I posted earlier today about favorite movies.
Plainly, I’m not finished, because here I go again:
My wife and I just returned from seeing The Hunger Games. I rather liked it. I must be one of the few people in America, though, who had never heard of the novels and had no idea at all what they were about.
I have a number of these weird gaps in my cultural literacy. I’ve never read a line of a Harry Potter novel, for example, nor seen more than a few minutes of any of the Harry Potter movies. I’ve never read a line of any of the Twilight novels, either, and haven’t seen so much as a nanosecond of one of the film adaptations. I’m the only person of my age in America who never watched an episode of The Bill Cosby Show — thus, I imagine, demonstrating to a few of my more fevered, hyperzealous critics that I’m threatened by prosperous black professionals – and perhaps one of the three American Latter-day Saints who haven’t seen Saturday’s Warrior.
Bizarre. I know. Unbelievable.
But there was one movie that I really loved when I was a little boy. Or, to be more accurate, I really loved its film score, by Dimitri Tiomkin.
Like others of my generation, I grew up faithfully watching Fess Parker’s Davy Crockett: King of the Wild Frontier.
But that show never told what finally happened to our hero..
I can still remember the awful day, though, when I was browsing in a book that our family owned about important historical sites in the United States and came across an entry on the Alamo, in San Antonio, Texas.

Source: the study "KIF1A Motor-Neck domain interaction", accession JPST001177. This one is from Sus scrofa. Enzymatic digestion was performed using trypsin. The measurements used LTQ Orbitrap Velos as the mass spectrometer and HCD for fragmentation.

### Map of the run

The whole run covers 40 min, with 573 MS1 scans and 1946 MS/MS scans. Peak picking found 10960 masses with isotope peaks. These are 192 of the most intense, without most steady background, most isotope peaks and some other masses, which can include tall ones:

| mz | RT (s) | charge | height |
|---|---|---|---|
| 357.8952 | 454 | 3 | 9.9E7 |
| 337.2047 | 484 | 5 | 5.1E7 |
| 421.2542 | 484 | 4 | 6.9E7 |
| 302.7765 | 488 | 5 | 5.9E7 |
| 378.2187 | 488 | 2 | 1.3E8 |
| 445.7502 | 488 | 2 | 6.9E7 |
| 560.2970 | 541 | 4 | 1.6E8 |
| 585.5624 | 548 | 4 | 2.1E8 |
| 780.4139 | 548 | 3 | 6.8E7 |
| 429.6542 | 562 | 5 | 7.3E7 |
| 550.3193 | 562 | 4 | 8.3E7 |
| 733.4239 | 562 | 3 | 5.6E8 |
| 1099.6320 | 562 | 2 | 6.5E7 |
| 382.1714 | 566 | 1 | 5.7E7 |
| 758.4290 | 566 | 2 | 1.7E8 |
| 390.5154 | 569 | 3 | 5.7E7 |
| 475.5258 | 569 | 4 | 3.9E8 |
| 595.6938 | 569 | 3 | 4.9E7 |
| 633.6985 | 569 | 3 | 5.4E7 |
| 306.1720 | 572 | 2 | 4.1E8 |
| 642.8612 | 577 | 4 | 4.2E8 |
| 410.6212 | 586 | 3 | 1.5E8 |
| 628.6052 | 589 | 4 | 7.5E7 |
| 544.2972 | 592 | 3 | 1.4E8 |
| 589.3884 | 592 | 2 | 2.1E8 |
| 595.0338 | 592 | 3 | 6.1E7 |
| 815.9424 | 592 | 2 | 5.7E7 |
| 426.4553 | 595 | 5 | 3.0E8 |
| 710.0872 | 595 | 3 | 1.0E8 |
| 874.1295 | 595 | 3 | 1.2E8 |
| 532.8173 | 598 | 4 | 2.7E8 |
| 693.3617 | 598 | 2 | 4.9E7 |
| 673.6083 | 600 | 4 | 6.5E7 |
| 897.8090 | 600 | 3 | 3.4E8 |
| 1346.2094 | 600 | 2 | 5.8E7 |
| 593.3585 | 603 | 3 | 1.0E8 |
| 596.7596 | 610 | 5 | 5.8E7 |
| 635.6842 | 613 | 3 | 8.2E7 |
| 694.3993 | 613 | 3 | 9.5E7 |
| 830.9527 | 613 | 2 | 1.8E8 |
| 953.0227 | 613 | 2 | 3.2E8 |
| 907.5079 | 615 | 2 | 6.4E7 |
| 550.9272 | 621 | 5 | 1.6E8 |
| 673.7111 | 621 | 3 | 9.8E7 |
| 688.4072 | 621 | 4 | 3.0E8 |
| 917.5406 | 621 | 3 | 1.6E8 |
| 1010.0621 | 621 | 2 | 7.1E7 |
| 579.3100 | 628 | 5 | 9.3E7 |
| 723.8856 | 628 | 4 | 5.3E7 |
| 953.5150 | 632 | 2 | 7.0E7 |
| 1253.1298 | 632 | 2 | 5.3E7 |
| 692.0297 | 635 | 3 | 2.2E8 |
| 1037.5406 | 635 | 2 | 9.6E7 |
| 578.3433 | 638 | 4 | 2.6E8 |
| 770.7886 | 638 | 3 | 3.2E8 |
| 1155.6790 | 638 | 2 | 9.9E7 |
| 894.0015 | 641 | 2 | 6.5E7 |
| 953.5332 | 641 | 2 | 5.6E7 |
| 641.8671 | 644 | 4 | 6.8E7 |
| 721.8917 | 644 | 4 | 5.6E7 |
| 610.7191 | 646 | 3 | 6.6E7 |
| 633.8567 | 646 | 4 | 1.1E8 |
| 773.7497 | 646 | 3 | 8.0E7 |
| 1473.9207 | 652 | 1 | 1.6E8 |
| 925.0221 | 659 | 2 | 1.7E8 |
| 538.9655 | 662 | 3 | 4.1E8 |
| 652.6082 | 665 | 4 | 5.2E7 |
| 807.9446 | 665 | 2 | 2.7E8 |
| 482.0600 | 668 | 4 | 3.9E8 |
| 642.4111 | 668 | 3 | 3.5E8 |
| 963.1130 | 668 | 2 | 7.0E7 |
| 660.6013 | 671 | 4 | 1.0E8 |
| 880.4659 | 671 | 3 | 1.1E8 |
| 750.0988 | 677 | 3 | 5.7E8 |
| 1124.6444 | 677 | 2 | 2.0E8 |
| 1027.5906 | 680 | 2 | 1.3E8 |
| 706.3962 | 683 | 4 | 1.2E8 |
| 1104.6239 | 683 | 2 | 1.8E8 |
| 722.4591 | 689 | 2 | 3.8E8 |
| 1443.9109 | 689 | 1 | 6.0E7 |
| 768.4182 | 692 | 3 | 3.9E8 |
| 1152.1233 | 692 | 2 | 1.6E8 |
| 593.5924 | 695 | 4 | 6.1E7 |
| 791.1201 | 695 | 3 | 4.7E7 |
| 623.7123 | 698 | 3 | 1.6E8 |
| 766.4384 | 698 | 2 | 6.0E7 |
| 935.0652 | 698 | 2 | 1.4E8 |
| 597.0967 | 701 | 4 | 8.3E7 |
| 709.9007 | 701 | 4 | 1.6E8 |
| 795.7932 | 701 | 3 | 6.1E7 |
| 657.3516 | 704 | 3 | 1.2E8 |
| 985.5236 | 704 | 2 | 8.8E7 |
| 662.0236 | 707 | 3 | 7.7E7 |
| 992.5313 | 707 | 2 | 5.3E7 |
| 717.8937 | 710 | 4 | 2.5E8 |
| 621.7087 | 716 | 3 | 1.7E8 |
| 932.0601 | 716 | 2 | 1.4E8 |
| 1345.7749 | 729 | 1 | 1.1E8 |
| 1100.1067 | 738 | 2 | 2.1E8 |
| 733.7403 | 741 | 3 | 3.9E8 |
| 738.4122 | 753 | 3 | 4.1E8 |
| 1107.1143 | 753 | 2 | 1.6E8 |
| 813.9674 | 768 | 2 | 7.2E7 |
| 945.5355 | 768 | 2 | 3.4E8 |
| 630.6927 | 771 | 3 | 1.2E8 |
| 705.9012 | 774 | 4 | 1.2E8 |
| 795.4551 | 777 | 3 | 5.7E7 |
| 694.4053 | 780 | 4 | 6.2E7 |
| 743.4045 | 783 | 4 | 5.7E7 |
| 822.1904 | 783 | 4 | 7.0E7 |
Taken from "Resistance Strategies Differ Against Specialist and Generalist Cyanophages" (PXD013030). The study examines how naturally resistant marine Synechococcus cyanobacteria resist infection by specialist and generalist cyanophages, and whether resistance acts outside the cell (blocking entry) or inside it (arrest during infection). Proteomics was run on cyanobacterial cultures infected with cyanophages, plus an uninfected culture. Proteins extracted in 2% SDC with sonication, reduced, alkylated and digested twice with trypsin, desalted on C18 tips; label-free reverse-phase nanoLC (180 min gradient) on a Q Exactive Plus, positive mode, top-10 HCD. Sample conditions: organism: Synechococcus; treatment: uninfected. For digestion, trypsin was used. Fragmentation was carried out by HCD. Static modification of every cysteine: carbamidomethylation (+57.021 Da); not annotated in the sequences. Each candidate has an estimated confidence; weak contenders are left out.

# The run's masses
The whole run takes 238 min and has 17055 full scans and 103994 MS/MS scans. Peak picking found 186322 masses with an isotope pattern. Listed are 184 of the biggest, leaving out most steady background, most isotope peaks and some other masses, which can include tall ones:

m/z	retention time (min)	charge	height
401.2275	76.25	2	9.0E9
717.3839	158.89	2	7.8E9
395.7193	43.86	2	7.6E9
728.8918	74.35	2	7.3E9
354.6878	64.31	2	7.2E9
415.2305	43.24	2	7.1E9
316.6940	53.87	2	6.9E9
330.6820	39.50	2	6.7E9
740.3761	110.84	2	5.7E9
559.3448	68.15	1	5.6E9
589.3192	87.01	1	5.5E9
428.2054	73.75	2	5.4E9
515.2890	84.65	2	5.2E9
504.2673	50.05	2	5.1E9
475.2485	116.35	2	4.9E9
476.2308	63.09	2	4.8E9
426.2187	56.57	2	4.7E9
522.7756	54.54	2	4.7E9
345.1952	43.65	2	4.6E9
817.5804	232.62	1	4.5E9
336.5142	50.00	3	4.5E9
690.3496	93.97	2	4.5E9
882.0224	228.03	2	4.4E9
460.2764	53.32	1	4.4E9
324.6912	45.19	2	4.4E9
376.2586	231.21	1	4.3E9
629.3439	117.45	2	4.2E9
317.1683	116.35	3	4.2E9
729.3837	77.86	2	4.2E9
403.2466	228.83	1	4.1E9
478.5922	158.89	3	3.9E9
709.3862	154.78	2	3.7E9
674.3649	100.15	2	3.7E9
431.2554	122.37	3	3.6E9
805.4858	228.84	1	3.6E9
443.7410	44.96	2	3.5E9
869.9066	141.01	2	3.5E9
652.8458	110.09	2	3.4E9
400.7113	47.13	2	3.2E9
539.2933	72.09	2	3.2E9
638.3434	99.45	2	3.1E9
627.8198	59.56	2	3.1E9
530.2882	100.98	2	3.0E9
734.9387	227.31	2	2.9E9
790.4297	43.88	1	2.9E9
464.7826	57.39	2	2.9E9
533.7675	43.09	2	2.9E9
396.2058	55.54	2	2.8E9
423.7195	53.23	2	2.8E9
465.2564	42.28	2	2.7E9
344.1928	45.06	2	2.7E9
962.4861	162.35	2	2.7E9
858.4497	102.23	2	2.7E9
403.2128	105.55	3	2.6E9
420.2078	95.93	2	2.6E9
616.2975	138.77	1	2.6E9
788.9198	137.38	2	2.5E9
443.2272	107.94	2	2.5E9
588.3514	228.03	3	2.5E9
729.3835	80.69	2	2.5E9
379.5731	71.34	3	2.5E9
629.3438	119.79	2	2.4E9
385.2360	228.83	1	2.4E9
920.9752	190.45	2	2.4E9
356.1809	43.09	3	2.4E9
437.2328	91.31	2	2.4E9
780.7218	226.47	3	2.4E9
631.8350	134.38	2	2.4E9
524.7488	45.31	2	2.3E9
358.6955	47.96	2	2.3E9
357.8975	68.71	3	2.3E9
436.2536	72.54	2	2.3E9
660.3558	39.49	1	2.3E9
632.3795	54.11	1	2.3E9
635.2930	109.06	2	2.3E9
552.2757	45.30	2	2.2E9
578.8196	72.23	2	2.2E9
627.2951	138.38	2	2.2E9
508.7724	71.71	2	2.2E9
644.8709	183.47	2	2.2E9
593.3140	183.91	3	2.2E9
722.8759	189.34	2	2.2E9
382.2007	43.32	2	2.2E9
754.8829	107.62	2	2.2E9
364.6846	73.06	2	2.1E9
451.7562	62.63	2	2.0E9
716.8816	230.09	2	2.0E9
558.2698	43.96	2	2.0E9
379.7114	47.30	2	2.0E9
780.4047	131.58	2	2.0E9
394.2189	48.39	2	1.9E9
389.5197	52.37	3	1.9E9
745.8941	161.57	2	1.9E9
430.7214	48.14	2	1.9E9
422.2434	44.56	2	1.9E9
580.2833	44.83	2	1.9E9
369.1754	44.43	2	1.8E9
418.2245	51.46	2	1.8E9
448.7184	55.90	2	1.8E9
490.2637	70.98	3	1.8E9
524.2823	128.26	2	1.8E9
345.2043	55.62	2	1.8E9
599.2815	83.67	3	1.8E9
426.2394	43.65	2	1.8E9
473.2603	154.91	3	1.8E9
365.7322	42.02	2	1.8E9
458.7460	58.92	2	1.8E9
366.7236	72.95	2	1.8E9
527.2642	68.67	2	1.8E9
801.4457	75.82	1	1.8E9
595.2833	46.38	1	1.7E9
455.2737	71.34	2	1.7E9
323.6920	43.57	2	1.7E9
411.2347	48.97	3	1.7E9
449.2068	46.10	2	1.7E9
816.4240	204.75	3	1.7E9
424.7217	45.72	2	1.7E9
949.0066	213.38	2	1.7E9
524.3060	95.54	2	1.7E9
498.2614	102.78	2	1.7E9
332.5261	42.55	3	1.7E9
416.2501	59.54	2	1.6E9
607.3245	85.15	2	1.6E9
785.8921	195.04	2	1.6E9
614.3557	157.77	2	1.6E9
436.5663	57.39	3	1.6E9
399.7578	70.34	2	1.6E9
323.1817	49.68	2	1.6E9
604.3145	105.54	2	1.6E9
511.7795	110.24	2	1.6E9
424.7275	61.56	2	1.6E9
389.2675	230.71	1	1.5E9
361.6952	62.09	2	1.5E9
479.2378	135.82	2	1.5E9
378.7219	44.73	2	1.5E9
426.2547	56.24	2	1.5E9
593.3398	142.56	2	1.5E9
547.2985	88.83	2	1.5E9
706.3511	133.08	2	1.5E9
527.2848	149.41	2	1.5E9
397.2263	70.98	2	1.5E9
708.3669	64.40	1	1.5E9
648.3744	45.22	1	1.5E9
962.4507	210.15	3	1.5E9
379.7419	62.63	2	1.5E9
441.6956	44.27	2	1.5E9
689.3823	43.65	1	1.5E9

When I read that Col. Crockett had died there in 1836, bayoneted by Mexican troops under General Santa Anna after a heroic thirteen-day siege, I was furious. And incredulous that, even then, roughly a century and a quarter later, the United States wasn’t going to war with Mexico to avenge Davy’s death.
Eventually, I saw John Wayne’s 1960 movie of The Alamo, in which he played Davy Crockett. (Richard Widmark played Col. James Bowie, the inventor of the Bowie knife — I ultimately got one, and, because it was too sacred a relic for me ever to think of actually using it, it’s as shiny today as it was when my Dad bought it for me — and Laurence Harvey played Col. William Barrett Travis, the commander of the Alamo’s small and doomed garrison of volunteers. Richard Boone played General Sam Houston.)
I insisted on getting the soundtrack, too. I listened to it over and over and over again, preferably at maximum volume. (My mother was horrified, coming home one day, to be able to hear the too-familiar sound of my favorite music from half a block away. She offered to snap it in two if I ever played it that loud again.) And I spent a great deal of time, day after day, studying the album cover:
I haven’t seen the movie since I was a boy. I haven’t heard the soundtrack for decades. But I still know every melody on the album, and the lyrics to every song. I can still sing The Green Leaves of Summer” along with The Brothers Four, and I still have every word of Marty Robbins’s “Ballad of the Alamo” by heart. I can probably also still recite Davy Crockett’s “Flaca Speech,” complete with John Wayne’s pauses and inflections.
And then there’s this other speech from Davy Crockett/John Wayne. Its appeal to me as a young boy probably foreshadowed my future libertarian/conservative leanings:
“Republic. I like the sound of the word. Means that people can live free, talk free, go or come, buy or sell, be drunk or sober, however they choose. Some words give you a feeling. Republic is one of those words that makes me tight in the throat.”
When John Wayne died in 1979, part of my childhood went with him.